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Balancing leadership and management

Let us begin to explore this with a question to you: are you a leader or a manager?

On surface they both appear the same, don’t they? Both managers and leaders have to lead others and channel organization resources into getting things done. They are responsible for inputs and outcomes and the economy, efficiency and effectiveness with which they achieve their goals.

Do the roles overlap?

Here’s an exercise that should help clarify the matter. How about drawing a Venn diagram for a leader and manager? What will that look like? Think of leaders as the white circle and manager as the textured one.



Are they having a small overlap or a huge overlap in scope and responsibilities (as in 1 and 2)? Is being a manager a smaller concept compared to being a leader (as in 3)? Could it be a smaller concept, but without elements that overlap entirely as represented by 4? Or without any overlap?

Resolving this for ourselves personally is important. It is also telling about our ideas on leadership and management.

I think diagram 4 represents my view best. I believe the role of a manager is a smaller one than of a leader. You can be a manager without ever being a real leader or displaying leadership qualities. Sure, you will not be a great manager, but you can probably get things done, and in some contexts that makes a difference too. Think of an army sergeant who is hated by one and all. We’ve met supervisors and managers like that. They may never win popularity contests or be placed in a higher leadership position, but they get things done. So they are managers.

In my view, you cannot be a ‘good’ manager without also having some leadership attributes. You may not need to have many, but the more the overlap, the more effective you would be as a manager. That is because in my books at least, simply getting things done is not enough.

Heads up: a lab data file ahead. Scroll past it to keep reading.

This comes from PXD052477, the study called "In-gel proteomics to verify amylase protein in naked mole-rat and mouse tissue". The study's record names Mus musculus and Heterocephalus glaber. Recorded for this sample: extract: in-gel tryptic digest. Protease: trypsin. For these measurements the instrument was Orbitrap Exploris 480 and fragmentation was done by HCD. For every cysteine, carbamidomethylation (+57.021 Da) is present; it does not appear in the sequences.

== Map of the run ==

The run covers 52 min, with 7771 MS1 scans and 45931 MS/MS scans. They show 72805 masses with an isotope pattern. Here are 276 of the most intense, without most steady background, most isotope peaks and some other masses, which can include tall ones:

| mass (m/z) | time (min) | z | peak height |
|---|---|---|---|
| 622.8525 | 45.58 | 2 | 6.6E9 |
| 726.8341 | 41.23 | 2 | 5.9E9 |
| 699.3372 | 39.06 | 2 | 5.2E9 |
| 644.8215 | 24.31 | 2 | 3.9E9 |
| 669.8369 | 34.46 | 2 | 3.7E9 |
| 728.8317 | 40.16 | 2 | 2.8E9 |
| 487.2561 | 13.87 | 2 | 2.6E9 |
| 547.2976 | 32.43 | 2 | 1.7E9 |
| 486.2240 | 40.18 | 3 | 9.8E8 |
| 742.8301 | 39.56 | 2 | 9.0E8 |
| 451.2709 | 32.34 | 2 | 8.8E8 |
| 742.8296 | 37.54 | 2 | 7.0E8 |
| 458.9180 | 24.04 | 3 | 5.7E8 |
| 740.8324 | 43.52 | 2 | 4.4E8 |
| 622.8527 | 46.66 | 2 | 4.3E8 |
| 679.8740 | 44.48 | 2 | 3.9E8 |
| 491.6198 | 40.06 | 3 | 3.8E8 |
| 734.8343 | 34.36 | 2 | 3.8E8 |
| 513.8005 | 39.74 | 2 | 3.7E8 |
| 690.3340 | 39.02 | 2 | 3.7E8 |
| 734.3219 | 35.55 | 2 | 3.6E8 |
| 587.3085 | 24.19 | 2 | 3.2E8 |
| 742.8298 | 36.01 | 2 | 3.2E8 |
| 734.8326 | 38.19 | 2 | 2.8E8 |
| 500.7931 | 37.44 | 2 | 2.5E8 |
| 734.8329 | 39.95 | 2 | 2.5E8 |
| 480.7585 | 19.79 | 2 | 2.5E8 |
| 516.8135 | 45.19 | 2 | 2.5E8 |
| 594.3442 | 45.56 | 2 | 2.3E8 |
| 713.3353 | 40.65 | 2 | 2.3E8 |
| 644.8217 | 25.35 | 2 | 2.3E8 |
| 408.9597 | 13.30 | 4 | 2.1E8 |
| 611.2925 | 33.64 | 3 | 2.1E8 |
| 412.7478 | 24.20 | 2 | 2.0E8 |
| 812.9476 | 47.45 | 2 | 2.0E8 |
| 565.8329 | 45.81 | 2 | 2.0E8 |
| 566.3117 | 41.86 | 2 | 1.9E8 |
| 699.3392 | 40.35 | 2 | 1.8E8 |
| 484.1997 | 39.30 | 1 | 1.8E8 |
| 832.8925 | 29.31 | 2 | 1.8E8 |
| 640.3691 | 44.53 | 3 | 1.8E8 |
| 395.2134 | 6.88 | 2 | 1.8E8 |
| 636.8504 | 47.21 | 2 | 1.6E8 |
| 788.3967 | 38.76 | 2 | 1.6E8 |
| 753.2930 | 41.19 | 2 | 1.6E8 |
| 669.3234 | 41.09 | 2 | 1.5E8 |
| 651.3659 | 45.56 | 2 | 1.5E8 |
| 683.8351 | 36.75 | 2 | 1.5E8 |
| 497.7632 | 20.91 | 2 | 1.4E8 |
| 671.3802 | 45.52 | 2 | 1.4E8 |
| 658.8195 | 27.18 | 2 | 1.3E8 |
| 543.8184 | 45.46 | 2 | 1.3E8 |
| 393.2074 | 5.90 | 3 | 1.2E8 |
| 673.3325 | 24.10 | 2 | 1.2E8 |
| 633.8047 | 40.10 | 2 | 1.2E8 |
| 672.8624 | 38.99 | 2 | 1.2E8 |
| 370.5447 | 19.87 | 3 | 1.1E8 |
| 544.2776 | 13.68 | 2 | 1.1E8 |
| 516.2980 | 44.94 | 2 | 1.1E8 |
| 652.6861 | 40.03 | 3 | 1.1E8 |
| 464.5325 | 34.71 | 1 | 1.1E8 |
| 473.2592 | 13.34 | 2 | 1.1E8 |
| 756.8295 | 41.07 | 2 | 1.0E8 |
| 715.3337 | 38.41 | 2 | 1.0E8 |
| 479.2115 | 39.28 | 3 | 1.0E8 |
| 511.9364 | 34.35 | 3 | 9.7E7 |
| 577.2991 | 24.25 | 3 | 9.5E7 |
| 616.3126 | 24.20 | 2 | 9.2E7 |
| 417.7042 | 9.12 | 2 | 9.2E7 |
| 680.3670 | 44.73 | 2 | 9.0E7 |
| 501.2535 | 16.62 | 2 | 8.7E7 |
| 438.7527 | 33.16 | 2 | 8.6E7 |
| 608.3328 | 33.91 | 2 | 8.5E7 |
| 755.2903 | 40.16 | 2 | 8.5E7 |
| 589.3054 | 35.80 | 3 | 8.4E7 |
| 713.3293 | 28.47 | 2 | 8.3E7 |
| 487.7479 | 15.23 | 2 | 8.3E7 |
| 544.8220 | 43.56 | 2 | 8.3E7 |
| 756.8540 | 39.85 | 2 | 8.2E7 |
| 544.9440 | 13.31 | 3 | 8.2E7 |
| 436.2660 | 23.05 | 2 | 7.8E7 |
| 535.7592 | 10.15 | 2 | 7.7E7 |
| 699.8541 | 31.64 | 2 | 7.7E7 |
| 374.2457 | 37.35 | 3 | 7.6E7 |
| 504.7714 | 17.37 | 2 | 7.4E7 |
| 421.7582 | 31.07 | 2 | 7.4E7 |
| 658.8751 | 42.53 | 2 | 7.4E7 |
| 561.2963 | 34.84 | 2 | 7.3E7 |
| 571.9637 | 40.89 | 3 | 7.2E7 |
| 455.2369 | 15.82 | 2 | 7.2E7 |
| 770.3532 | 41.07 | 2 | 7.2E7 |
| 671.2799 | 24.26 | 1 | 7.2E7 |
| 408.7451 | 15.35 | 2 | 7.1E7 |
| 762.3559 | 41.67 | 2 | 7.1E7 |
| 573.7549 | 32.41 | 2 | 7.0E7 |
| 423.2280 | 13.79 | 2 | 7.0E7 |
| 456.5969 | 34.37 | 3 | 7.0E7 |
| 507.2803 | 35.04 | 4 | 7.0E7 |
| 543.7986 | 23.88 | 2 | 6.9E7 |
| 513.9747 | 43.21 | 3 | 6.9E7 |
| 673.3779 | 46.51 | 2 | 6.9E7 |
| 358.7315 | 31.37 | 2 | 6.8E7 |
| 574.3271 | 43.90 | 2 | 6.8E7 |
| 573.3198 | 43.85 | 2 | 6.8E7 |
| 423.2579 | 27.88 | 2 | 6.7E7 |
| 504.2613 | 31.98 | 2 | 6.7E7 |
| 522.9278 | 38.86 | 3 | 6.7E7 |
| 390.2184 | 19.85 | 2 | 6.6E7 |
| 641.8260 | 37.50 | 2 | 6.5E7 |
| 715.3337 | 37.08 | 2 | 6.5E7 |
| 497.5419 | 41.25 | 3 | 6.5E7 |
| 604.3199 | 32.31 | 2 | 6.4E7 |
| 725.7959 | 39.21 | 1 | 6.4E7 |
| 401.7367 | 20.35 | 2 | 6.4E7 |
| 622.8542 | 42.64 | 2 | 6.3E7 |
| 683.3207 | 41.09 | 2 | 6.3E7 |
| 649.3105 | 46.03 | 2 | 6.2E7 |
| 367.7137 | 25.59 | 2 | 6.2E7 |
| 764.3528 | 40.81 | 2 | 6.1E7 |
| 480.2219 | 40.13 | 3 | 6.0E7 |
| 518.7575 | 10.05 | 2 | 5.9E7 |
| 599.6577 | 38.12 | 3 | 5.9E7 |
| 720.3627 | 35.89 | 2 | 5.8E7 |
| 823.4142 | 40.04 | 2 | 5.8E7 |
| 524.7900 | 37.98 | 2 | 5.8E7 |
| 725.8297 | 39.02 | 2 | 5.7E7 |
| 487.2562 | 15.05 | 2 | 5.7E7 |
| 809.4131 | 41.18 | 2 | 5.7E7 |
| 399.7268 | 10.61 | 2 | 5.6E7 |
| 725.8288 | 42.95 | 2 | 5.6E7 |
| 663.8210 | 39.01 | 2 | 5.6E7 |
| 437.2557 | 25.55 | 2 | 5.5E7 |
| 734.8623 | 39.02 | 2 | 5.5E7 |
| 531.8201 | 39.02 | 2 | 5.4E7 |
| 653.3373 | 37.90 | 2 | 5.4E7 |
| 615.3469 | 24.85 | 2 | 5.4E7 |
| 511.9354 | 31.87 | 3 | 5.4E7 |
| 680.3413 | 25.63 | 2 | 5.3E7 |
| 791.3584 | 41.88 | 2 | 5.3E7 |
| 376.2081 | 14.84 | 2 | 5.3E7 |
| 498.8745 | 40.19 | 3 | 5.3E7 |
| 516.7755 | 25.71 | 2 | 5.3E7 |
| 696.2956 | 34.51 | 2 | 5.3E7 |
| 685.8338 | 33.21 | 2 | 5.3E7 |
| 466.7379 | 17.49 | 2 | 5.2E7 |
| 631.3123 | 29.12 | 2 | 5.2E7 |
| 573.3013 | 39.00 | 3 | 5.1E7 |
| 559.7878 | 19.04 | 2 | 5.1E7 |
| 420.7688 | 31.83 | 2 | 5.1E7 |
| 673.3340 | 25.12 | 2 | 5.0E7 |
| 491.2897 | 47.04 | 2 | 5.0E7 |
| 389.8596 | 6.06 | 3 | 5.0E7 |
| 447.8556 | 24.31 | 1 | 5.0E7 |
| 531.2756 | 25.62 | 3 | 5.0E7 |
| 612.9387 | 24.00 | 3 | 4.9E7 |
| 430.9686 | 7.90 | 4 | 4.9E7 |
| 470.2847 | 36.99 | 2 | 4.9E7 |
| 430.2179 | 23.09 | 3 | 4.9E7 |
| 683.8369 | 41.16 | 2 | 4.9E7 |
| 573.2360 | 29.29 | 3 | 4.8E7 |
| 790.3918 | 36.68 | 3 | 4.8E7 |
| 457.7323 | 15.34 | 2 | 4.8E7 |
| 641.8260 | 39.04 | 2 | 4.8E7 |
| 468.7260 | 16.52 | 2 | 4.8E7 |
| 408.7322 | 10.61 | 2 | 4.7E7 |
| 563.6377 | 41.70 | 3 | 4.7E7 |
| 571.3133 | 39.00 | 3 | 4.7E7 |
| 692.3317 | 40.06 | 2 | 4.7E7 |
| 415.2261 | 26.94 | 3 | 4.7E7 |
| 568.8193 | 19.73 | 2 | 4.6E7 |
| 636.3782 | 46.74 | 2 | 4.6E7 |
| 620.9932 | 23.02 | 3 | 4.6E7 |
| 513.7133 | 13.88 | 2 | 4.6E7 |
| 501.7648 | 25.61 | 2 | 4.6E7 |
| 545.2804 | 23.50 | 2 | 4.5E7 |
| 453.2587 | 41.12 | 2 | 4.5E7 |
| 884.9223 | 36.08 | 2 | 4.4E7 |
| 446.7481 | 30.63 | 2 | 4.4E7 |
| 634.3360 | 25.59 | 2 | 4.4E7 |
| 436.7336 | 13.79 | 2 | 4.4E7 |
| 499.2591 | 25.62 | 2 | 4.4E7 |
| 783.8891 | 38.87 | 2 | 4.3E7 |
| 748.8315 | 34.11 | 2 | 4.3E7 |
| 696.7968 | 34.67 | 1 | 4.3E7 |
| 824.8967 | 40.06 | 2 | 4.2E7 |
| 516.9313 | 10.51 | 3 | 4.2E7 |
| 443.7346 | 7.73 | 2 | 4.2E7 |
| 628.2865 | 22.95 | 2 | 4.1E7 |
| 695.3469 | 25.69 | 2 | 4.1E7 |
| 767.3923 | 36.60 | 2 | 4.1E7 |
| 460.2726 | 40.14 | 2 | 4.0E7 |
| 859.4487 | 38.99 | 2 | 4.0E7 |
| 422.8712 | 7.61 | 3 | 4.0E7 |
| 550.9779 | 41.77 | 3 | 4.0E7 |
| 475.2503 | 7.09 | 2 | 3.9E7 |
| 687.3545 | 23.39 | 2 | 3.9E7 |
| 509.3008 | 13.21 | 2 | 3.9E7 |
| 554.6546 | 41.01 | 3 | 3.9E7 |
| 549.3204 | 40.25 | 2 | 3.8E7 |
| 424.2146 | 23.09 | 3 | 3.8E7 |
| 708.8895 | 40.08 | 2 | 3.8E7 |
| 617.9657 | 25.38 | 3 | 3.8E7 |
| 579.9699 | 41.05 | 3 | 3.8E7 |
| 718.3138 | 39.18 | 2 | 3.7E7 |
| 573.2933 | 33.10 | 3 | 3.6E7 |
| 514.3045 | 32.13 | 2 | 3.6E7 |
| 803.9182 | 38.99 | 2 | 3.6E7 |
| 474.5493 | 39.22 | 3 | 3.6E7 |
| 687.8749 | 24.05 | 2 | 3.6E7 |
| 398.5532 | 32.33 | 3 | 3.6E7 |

Can you be a leader and a manager, both?

I believe you can. I don’t even look at it as a matter of choice. I feel you have to be both. So the differences, in my view, are those of perspective, more than anything else.

Look at the table from the American Management Association drawing the distinctions between managers and leaders. If you look at the table this way, the roles of the managers and leaders are very clear and distinct. If you are in a large organization, you would be able to easily identify which group you belong to. But in all other contexts, these roles overlap.

Leadership and management competencies

Has a short range perspective Has a long range perspective
Plans how and when Asks what and why
Eyes the bottom line Eyes the horizon
Imitates others Originates
Accepts the status quo Challenges the status quo
Seeks continuity Seeks change
Focuses on goals for improvement Focuses on goals for innovation
Power is based on position or authority Power is based on personal influence
Demonstrates skill in technical competence Demonstrates skill in selling the vision
Demonstrates skill in administration Demonstrates skill in dealing with ambiguity
Demonstrates skill in supervision Demonstrates skill in persuasion
Works towards employee compliance Works towards employee commitment
Plans tactics Plans strategy
Sets standard operation procedures (SOPs) Sets policy
Relies on analytical decision making style Relies on intuitive decision making style
Is risk cautious Takes the necessary risks
Uses a ‘transactional’ communications style Uses a ‘transformational’ communications style
Mostly uses an informational base of data and facts Uses and informational base, including ‘gut’ feelings
Builds success through maintenance of quality Builds success through employee commitment
Does not want to experience anarchy Does not want to experience inertia
Plans, budgets and designs detail steps. Develops the vision and the strategies to achieve it
Sets standards of performance Sets standards of excellence
Develops the detailed plan to achieve results Develops the future direction by gathering future trends

Roles you play depend on the context too